St. Marys River
Cascading through one of Virginia’s most scenic canyons runs St. Marys River. This breathtaking native brook trout stream has long caught the interest of businessmen, scientists, government, and the public in general. A hike through St. Marys gorge yields both a natural feast for the eyes and a reminder of the days when the area was heavily mined for manganese. In fact, old cables and slabs of concrete are testimony to the heavy mining activity that occurred in the watershed around 1910. A railroad spur was built by the Pulaski Iron Company along St. Marys River up to its confluence with Chimney Branch. St. Marys River was adversely affected by heavy mining through World War I. The stream slowly recovered and scientific investigations began in 1936 with groundbreaking chemical and aquatic macroinvertebrate (bug) work done by Eugene Surber. His findings provided invaluable baseline biological information that is still used by scientists today. St. Marys River was also used as “proving grounds” for a DDT experiment conducted by the federal government in the 1940’s. This was a one-time test and no permanent damage was done to the river. The U. S. Congress declared the 10,000 acres in the watershed a wilderness area in 1984.
The Virginia Department of Game and Inland Fisheries’ (VDGIF) management activities date back to 1948, when St. Marys River was stocked with catchable brook and rainbow trout. Stocking continued until 1974, after high water washed out the access road along the stream. From that point on, St. Marys has supported populations of native brook trout and naturalized (wild) rainbow trout. DGIF began monitoring fish and macroinvertebrate populations in 1976, and the process continues to this day. The database constructed with the information collected in these biological surveys tells an interesting story about the river, its inhabitants, and man’s influence on it.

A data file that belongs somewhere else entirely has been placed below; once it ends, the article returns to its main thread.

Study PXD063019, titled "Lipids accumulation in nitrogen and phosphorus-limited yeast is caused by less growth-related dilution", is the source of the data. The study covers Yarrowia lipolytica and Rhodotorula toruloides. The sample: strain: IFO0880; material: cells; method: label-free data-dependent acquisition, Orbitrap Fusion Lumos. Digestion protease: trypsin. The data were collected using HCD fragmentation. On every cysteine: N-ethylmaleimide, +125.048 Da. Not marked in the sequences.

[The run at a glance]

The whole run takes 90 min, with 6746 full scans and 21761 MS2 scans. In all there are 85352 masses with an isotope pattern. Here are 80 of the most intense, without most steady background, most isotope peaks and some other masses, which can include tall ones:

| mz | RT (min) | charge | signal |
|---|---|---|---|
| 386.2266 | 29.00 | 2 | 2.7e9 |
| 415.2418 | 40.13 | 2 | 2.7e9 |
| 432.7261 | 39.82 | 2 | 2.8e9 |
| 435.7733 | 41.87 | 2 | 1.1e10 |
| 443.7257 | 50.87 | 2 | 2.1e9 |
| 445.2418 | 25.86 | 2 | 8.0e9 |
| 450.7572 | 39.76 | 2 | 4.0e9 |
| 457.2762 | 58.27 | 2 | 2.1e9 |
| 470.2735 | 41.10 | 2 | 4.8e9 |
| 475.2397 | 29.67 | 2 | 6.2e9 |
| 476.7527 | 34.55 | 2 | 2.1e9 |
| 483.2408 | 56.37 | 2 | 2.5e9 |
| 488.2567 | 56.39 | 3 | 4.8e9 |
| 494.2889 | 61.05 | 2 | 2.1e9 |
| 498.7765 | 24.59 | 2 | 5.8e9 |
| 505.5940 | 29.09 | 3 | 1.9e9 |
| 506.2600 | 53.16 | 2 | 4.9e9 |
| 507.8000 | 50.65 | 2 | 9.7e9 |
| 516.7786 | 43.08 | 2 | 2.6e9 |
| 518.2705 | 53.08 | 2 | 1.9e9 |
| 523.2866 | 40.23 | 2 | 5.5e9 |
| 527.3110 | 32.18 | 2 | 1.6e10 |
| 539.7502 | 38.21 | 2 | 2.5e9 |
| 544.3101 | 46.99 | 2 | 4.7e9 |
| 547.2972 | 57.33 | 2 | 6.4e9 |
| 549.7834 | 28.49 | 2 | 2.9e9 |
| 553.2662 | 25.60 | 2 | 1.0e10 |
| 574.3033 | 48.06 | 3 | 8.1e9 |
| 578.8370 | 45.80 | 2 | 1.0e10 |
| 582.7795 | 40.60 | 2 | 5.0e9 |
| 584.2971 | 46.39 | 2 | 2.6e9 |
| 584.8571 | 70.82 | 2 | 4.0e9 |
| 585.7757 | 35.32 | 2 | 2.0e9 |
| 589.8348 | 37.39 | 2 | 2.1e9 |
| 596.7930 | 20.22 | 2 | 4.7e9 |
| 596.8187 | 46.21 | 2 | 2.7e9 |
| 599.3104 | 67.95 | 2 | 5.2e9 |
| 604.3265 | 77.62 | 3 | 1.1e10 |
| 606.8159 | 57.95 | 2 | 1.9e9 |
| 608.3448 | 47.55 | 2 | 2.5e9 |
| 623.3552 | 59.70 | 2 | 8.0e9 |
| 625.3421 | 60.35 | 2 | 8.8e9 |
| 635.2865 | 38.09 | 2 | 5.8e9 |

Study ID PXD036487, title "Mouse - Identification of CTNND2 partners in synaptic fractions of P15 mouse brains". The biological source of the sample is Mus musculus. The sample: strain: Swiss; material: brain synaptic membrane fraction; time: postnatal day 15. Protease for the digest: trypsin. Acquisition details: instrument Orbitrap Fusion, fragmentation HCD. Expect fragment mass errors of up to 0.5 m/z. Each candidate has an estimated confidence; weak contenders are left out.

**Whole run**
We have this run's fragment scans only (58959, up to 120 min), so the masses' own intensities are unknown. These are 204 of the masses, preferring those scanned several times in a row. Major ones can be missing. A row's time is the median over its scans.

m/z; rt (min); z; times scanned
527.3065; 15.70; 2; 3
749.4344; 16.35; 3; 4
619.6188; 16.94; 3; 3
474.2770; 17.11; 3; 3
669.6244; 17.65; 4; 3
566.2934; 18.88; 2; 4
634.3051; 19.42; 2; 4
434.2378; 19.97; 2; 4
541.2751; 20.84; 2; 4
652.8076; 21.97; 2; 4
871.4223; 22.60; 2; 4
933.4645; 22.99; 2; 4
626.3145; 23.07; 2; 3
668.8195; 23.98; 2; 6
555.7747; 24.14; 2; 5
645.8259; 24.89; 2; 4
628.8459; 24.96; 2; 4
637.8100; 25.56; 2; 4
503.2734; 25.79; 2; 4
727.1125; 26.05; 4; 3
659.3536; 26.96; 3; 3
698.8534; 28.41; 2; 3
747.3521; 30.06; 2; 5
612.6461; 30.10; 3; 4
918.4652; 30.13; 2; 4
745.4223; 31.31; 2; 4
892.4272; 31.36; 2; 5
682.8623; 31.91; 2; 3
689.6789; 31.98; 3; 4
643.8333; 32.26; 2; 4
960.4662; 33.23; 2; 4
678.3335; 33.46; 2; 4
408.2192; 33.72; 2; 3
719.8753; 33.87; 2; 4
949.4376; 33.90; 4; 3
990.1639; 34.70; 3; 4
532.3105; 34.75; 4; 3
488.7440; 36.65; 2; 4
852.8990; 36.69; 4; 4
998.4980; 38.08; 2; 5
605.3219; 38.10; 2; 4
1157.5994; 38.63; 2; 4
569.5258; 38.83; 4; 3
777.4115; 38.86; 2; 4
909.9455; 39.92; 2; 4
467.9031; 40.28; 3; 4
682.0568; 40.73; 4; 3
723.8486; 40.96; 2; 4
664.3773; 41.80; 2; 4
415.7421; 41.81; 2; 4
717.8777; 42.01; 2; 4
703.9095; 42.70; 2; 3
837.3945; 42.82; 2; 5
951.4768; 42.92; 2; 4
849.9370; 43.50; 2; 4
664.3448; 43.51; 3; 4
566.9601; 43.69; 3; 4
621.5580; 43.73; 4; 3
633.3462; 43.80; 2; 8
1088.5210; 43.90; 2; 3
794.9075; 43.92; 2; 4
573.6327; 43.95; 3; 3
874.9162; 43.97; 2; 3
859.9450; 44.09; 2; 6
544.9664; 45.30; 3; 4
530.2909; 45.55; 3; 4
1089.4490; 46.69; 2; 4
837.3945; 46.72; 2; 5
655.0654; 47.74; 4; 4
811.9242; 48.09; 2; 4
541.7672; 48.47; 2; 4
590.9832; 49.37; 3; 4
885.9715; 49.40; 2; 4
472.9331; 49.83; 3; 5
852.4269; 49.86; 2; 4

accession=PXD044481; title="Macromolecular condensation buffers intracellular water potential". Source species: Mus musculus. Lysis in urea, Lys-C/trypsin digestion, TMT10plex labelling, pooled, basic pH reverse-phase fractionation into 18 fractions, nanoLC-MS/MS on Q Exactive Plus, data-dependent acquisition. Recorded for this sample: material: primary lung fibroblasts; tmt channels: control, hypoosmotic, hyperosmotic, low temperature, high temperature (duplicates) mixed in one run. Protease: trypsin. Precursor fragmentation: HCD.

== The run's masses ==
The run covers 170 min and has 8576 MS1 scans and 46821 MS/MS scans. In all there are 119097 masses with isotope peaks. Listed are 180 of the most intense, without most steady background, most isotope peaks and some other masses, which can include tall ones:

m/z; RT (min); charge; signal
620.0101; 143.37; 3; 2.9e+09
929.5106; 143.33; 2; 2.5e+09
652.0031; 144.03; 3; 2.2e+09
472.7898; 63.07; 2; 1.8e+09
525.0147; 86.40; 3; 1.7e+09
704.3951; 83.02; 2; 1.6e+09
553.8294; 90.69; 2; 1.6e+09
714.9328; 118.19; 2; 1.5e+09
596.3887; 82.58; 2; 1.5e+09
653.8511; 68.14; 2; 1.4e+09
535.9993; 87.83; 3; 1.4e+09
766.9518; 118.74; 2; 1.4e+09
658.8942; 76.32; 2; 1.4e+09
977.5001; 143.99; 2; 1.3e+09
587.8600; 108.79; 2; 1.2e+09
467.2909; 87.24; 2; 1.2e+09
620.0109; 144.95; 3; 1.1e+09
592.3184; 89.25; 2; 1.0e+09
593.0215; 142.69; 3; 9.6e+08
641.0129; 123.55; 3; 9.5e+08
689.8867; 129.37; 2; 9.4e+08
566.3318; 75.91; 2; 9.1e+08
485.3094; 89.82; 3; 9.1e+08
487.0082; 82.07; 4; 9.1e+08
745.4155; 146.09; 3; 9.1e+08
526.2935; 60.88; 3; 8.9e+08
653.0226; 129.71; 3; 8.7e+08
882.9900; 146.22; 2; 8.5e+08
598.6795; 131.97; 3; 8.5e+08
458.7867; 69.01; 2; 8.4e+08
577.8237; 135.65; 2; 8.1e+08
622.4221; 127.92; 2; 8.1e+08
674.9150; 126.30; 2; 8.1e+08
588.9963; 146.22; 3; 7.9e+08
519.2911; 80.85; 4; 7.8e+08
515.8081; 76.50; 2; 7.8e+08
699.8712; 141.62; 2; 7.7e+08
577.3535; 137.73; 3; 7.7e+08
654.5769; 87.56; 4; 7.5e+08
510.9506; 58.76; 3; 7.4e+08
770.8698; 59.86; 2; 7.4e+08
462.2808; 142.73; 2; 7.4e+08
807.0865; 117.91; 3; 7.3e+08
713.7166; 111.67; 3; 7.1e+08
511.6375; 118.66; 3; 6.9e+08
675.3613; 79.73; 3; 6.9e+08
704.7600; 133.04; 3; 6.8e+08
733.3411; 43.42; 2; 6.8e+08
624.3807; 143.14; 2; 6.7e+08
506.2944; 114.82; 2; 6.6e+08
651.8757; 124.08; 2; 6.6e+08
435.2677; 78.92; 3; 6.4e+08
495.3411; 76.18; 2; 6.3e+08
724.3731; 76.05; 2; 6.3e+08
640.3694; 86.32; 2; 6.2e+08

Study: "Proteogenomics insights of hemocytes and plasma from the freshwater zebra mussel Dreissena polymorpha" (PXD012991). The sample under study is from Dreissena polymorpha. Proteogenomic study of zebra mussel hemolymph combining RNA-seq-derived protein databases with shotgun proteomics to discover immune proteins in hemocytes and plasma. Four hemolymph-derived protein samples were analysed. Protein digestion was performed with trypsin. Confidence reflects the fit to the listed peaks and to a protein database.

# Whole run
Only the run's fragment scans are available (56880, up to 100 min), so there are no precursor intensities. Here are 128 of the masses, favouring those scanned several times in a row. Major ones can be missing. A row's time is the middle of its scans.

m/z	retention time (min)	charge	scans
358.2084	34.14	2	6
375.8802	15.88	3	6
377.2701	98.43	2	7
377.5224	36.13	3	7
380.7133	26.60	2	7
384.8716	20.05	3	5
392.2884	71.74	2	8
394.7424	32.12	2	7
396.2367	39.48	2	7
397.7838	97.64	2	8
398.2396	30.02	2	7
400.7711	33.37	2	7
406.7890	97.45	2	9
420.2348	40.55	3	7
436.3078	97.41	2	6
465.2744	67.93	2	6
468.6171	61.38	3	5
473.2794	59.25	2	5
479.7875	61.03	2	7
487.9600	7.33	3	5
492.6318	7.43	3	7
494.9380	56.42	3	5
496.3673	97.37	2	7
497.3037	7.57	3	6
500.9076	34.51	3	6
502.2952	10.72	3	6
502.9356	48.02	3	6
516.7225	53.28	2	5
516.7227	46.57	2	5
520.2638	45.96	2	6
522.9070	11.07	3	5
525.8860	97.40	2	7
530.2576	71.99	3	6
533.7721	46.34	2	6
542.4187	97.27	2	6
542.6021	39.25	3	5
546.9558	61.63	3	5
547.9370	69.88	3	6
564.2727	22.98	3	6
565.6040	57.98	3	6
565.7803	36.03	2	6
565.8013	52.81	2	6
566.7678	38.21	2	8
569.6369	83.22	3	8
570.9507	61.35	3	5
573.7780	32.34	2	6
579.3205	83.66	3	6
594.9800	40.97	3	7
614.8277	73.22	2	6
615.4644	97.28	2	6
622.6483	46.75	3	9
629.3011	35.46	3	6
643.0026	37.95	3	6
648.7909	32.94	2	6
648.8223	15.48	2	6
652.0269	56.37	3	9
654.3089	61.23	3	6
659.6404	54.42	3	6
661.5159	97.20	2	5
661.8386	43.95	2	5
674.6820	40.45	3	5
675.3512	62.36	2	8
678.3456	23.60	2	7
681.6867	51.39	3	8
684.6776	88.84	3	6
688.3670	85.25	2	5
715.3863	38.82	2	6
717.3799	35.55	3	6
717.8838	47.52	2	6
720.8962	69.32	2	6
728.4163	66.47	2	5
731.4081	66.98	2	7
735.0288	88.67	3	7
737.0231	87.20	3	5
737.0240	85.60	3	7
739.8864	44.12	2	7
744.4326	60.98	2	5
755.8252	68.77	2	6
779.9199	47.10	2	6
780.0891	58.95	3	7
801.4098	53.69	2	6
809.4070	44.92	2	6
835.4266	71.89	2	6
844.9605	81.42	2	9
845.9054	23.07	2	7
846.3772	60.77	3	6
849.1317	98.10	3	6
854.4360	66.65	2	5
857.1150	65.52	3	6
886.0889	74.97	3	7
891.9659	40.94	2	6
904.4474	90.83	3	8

Part of the puzzle that was missing from the DGIF surveys was good chemical analysis of the water itself. This gap has been filled by DGIF by funding a long-term study with the University of Virginia and citizen volunteers. Since 1987, chemical data has been collected at different points in the watershed and analyzed in the lab. The results show that St. Marys River is an “acidified” stream, as a result of both acid precipitation and the impervious rock that the water flows over. The chemical data helps explain why certain “acid sensitive” fish and bugs have been declining over the decades. In an effort to stem the slide of the stream into biological oblivion, the Forest Service, James Madison University, VDGIF, and other organizations organized a campaign to lime St. Marys watershed to help ameliorate the negative impact of acidification. In March, 1999, St. Marys River and five of its major tributaries were “dosed” with 140 tons of limestone sand. This was done with a helicopter and the sand was applied directly to the stream. This type of liming exercise was tested in other watersheds to great success, so it was reasoned that it would be of some short-term relief to St. Mary River. Chemical and biological monitoring continue to this day and the results are encouraging.